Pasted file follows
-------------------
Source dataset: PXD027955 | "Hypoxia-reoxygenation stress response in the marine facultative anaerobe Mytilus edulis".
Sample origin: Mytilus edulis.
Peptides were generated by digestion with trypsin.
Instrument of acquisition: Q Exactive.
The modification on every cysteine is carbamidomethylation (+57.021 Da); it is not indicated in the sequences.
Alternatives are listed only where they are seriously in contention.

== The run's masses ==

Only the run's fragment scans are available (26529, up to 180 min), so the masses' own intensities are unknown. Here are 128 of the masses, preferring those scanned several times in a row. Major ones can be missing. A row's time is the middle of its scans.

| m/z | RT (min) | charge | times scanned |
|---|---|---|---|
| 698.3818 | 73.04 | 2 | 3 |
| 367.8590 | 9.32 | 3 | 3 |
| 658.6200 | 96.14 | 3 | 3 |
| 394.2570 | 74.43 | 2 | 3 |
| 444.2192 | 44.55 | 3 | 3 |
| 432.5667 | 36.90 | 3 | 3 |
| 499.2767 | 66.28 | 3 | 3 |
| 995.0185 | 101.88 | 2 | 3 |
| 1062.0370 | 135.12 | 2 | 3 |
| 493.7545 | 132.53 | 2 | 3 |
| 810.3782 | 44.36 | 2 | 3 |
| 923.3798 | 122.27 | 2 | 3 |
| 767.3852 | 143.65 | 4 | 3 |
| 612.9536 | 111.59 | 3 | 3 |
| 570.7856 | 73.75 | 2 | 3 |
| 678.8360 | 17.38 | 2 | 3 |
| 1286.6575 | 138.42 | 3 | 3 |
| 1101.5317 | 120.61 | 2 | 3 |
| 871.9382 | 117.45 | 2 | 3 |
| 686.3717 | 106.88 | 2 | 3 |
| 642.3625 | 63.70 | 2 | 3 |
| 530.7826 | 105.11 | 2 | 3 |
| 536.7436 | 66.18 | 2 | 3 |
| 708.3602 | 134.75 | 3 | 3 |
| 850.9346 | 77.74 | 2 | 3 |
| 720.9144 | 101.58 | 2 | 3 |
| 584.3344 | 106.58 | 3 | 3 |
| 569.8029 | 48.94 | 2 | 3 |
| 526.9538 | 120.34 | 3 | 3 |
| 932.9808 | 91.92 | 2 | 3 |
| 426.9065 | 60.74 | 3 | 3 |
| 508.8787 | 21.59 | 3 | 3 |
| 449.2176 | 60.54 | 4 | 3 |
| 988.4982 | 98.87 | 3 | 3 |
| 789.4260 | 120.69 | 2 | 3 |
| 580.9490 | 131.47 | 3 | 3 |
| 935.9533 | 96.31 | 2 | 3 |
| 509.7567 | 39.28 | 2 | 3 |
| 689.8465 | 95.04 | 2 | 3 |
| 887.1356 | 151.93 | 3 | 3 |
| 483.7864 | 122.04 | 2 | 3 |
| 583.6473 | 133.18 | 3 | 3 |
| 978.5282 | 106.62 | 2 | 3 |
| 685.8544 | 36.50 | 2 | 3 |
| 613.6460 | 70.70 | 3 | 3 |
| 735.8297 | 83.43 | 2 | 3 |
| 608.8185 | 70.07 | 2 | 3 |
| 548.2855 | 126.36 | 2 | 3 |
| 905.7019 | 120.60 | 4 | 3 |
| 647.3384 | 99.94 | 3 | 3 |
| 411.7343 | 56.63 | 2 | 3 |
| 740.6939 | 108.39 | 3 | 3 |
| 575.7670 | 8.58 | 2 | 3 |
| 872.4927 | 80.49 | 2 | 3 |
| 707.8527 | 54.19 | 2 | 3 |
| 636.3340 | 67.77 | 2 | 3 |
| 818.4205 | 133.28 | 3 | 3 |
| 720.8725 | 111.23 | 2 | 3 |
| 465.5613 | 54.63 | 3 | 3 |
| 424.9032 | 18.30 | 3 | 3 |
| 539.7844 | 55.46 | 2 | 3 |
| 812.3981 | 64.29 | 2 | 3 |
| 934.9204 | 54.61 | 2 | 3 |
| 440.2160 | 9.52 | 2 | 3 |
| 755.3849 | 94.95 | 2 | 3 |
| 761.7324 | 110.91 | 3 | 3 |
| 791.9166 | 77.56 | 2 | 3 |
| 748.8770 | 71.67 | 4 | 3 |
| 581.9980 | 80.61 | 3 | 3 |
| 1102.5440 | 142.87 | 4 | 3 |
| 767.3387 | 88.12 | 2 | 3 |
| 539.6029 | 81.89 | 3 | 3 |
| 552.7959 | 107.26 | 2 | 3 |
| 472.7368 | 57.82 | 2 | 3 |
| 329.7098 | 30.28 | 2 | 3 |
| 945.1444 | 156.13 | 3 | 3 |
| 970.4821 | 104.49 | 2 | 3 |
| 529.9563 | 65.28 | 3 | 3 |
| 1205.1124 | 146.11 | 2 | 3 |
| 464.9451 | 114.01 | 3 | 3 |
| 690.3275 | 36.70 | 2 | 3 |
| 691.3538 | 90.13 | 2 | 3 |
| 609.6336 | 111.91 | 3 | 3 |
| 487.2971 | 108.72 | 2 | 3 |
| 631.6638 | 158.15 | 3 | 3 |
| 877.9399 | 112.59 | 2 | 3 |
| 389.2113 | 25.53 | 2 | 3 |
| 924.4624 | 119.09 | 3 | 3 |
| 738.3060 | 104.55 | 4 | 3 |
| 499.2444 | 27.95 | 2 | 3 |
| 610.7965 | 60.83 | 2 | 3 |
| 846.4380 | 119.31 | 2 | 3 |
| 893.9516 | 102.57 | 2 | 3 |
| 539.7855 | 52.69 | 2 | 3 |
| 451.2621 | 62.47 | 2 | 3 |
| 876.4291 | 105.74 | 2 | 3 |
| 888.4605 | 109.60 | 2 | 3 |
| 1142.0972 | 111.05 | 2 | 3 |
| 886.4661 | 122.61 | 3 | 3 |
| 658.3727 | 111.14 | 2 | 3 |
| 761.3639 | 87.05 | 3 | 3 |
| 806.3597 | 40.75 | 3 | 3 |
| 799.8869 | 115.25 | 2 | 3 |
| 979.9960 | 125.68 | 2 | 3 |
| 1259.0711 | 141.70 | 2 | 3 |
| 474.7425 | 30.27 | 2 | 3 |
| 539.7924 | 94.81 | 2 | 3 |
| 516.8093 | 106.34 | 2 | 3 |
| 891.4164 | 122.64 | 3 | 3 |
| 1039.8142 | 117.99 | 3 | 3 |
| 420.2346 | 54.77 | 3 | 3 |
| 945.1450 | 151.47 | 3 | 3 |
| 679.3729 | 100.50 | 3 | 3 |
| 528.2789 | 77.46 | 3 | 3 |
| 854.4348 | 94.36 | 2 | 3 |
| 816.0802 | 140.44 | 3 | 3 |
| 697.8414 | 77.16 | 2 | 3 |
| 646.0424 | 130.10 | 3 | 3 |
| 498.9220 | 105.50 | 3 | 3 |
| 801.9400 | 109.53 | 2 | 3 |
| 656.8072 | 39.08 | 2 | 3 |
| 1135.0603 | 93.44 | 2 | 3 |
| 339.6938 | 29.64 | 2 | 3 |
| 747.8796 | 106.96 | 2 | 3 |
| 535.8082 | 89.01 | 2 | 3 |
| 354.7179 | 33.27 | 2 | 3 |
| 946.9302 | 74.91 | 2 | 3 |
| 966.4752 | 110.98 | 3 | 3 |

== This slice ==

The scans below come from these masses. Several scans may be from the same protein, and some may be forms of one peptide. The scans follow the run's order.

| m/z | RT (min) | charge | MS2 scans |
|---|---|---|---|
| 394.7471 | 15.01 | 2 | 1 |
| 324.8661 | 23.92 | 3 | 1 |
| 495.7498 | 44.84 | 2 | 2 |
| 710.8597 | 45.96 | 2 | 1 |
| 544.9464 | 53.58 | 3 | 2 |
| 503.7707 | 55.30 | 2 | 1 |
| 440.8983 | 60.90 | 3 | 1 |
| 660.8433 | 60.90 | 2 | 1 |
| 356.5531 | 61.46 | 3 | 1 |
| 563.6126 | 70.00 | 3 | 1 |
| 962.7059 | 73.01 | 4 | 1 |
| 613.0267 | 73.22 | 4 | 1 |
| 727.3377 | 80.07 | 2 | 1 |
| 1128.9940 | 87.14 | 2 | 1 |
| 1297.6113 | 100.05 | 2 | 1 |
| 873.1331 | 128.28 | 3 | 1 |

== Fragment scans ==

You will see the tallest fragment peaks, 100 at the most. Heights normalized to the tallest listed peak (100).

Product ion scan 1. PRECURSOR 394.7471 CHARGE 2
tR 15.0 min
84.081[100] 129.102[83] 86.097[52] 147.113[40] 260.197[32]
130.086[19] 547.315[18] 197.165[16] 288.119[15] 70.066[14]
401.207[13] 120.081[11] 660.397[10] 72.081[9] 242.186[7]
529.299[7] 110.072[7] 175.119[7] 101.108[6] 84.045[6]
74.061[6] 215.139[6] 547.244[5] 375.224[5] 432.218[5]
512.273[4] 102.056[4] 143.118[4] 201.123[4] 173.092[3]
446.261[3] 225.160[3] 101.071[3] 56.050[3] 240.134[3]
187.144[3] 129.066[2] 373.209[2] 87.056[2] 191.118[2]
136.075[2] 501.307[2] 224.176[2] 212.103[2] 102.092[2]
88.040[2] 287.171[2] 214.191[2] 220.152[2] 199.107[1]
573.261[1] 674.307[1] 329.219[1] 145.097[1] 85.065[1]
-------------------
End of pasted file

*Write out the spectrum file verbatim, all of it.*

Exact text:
Source dataset: PXD027955 | "Hypoxia-reoxygenation stress response in the marine facultative anaerobe Mytilus edulis".
Sample origin: Mytilus edulis.
Peptides were generated by digestion with trypsin.
Instrument of acquisition: Q Exactive.
The modification on every cysteine is carbamidomethylation (+57.021 Da); it is not indicated in the sequences.
Alternatives are listed only where they are seriously in contention.

== The run's masses ==

Only the run's fragment scans are available (26529, up to 180 min), so the masses' own intensities are unknown. Here are 128 of the masses, preferring those scanned several times in a row. Major ones can be missing. A row's time is the middle of its scans.

| m/z | RT (min) | charge | times scanned |
|---|---|---|---|
| 698.3818 | 73.04 | 2 | 3 |
| 367.8590 | 9.32 | 3 | 3 |
| 658.6200 | 96.14 | 3 | 3 |
| 394.2570 | 74.43 | 2 | 3 |
| 444.2192 | 44.55 | 3 | 3 |
| 432.5667 | 36.90 | 3 | 3 |
| 499.2767 | 66.28 | 3 | 3 |
| 995.0185 | 101.88 | 2 | 3 |
| 1062.0370 | 135.12 | 2 | 3 |
| 493.7545 | 132.53 | 2 | 3 |
| 810.3782 | 44.36 | 2 | 3 |
| 923.3798 | 122.27 | 2 | 3 |
| 767.3852 | 143.65 | 4 | 3 |
| 612.9536 | 111.59 | 3 | 3 |
| 570.7856 | 73.75 | 2 | 3 |
| 678.8360 | 17.38 | 2 | 3 |
| 1286.6575 | 138.42 | 3 | 3 |
| 1101.5317 | 120.61 | 2 | 3 |
| 871.9382 | 117.45 | 2 | 3 |
| 686.3717 | 106.88 | 2 | 3 |
| 642.3625 | 63.70 | 2 | 3 |
| 530.7826 | 105.11 | 2 | 3 |
| 536.7436 | 66.18 | 2 | 3 |
| 708.3602 | 134.75 | 3 | 3 |
| 850.9346 | 77.74 | 2 | 3 |
| 720.9144 | 101.58 | 2 | 3 |
| 584.3344 | 106.58 | 3 | 3 |
| 569.8029 | 48.94 | 2 | 3 |
| 526.9538 | 120.34 | 3 | 3 |
| 932.9808 | 91.92 | 2 | 3 |
| 426.9065 | 60.74 | 3 | 3 |
| 508.8787 | 21.59 | 3 | 3 |
| 449.2176 | 60.54 | 4 | 3 |
| 988.4982 | 98.87 | 3 | 3 |
| 789.4260 | 120.69 | 2 | 3 |
| 580.9490 | 131.47 | 3 | 3 |
| 935.9533 | 96.31 | 2 | 3 |
| 509.7567 | 39.28 | 2 | 3 |
| 689.8465 | 95.04 | 2 | 3 |
| 887.1356 | 151.93 | 3 | 3 |
| 483.7864 | 122.04 | 2 | 3 |
| 583.6473 | 133.18 | 3 | 3 |
| 978.5282 | 106.62 | 2 | 3 |
| 685.8544 | 36.50 | 2 | 3 |
| 613.6460 | 70.70 | 3 | 3 |
| 735.8297 | 83.43 | 2 | 3 |
| 608.8185 | 70.07 | 2 | 3 |
| 548.2855 | 126.36 | 2 | 3 |
| 905.7019 | 120.60 | 4 | 3 |
| 647.3384 | 99.94 | 3 | 3 |
| 411.7343 | 56.63 | 2 | 3 |
| 740.6939 | 108.39 | 3 | 3 |
| 575.7670 | 8.58 | 2 | 3 |
| 872.4927 | 80.49 | 2 | 3 |
| 707.8527 | 54.19 | 2 | 3 |
| 636.3340 | 67.77 | 2 | 3 |
| 818.4205 | 133.28 | 3 | 3 |
| 720.8725 | 111.23 | 2 | 3 |
| 465.5613 | 54.63 | 3 | 3 |
| 424.9032 | 18.30 | 3 | 3 |
| 539.7844 | 55.46 | 2 | 3 |
| 812.3981 | 64.29 | 2 | 3 |
| 934.9204 | 54.61 | 2 | 3 |
| 440.2160 | 9.52 | 2 | 3 |
| 755.3849 | 94.95 | 2 | 3 |
| 761.7324 | 110.91 | 3 | 3 |
| 791.9166 | 77.56 | 2 | 3 |
| 748.8770 | 71.67 | 4 | 3 |
| 581.9980 | 80.61 | 3 | 3 |
| 1102.5440 | 142.87 | 4 | 3 |
| 767.3387 | 88.12 | 2 | 3 |
| 539.6029 | 81.89 | 3 | 3 |
| 552.7959 | 107.26 | 2 | 3 |
| 472.7368 | 57.82 | 2 | 3 |
| 329.7098 | 30.28 | 2 | 3 |
| 945.1444 | 156.13 | 3 | 3 |
| 970.4821 | 104.49 | 2 | 3 |
| 529.9563 | 65.28 | 3 | 3 |
| 1205.1124 | 146.11 | 2 | 3 |
| 464.9451 | 114.01 | 3 | 3 |
| 690.3275 | 36.70 | 2 | 3 |
| 691.3538 | 90.13 | 2 | 3 |
| 609.6336 | 111.91 | 3 | 3 |
| 487.2971 | 108.72 | 2 | 3 |
| 631.6638 | 158.15 | 3 | 3 |
| 877.9399 | 112.59 | 2 | 3 |
| 389.2113 | 25.53 | 2 | 3 |
| 924.4624 | 119.09 | 3 | 3 |
| 738.3060 | 104.55 | 4 | 3 |
| 499.2444 | 27.95 | 2 | 3 |
| 610.7965 | 60.83 | 2 | 3 |
| 846.4380 | 119.31 | 2 | 3 |
| 893.9516 | 102.57 | 2 | 3 |
| 539.7855 | 52.69 | 2 | 3 |
| 451.2621 | 62.47 | 2 | 3 |
| 876.4291 | 105.74 | 2 | 3 |
| 888.4605 | 109.60 | 2 | 3 |
| 1142.0972 | 111.05 | 2 | 3 |
| 886.4661 | 122.61 | 3 | 3 |
| 658.3727 | 111.14 | 2 | 3 |
| 761.3639 | 87.05 | 3 | 3 |
| 806.3597 | 40.75 | 3 | 3 |
| 799.8869 | 115.25 | 2 | 3 |
| 979.9960 | 125.68 | 2 | 3 |
| 1259.0711 | 141.70 | 2 | 3 |
| 474.7425 | 30.27 | 2 | 3 |
| 539.7924 | 94.81 | 2 | 3 |
| 516.8093 | 106.34 | 2 | 3 |
| 891.4164 | 122.64 | 3 | 3 |
| 1039.8142 | 117.99 | 3 | 3 |
| 420.2346 | 54.77 | 3 | 3 |
| 945.1450 | 151.47 | 3 | 3 |
| 679.3729 | 100.50 | 3 | 3 |
| 528.2789 | 77.46 | 3 | 3 |
| 854.4348 | 94.36 | 2 | 3 |
| 816.0802 | 140.44 | 3 | 3 |
| 697.8414 | 77.16 | 2 | 3 |
| 646.0424 | 130.10 | 3 | 3 |
| 498.9220 | 105.50 | 3 | 3 |
| 801.9400 | 109.53 | 2 | 3 |
| 656.8072 | 39.08 | 2 | 3 |
| 1135.0603 | 93.44 | 2 | 3 |
| 339.6938 | 29.64 | 2 | 3 |
| 747.8796 | 106.96 | 2 | 3 |
| 535.8082 | 89.01 | 2 | 3 |
| 354.7179 | 33.27 | 2 | 3 |
| 946.9302 | 74.91 | 2 | 3 |
| 966.4752 | 110.98 | 3 | 3 |

== This slice ==

The scans below come from these masses. Several scans may be from the same protein, and some may be forms of one peptide. The scans follow the run's order.

| m/z | RT (min) | charge | MS2 scans |
|---|---|---|---|
| 394.7471 | 15.01 | 2 | 1 |
| 324.8661 | 23.92 | 3 | 1 |
| 495.7498 | 44.84 | 2 | 2 |
| 710.8597 | 45.96 | 2 | 1 |
| 544.9464 | 53.58 | 3 | 2 |
| 503.7707 | 55.30 | 2 | 1 |
| 440.8983 | 60.90 | 3 | 1 |
| 660.8433 | 60.90 | 2 | 1 |
| 356.5531 | 61.46 | 3 | 1 |
| 563.6126 | 70.00 | 3 | 1 |
| 962.7059 | 73.01 | 4 | 1 |
| 613.0267 | 73.22 | 4 | 1 |
| 727.3377 | 80.07 | 2 | 1 |
| 1128.9940 | 87.14 | 2 | 1 |
| 1297.6113 | 100.05 | 2 | 1 |
| 873.1331 | 128.28 | 3 | 1 |

== Fragment scans ==

You will see the tallest fragment peaks, 100 at the most. Heights normalized to the tallest listed peak (100).

Product ion scan 1. PRECURSOR 394.7471 CHARGE 2
tR 15.0 min
84.081[100] 129.102[83] 86.097[52] 147.113[40] 260.197[32]
130.086[19] 547.315[18] 197.165[16] 288.119[15] 70.066[14]
401.207[13] 120.081[11] 660.397[10] 72.081[9] 242.186[7]
529.299[7] 110.072[7] 175.119[7] 101.108[6] 84.045[6]
74.061[6] 215.139[6] 547.244[5] 375.224[5] 432.218[5]
512.273[4] 102.056[4] 143.118[4] 201.123[4] 173.092[3]
446.261[3] 225.160[3] 101.071[3] 56.050[3] 240.134[3]
187.144[3] 129.066[2] 373.209[2] 87.056[2] 191.118[2]
136.075[2] 501.307[2] 224.176[2] 212.103[2] 102.092[2]
88.040[2] 287.171[2] 214.191[2] 220.152[2] 199.107[1]
573.261[1] 674.307[1] 329.219[1] 145.097[1] 85.065[1]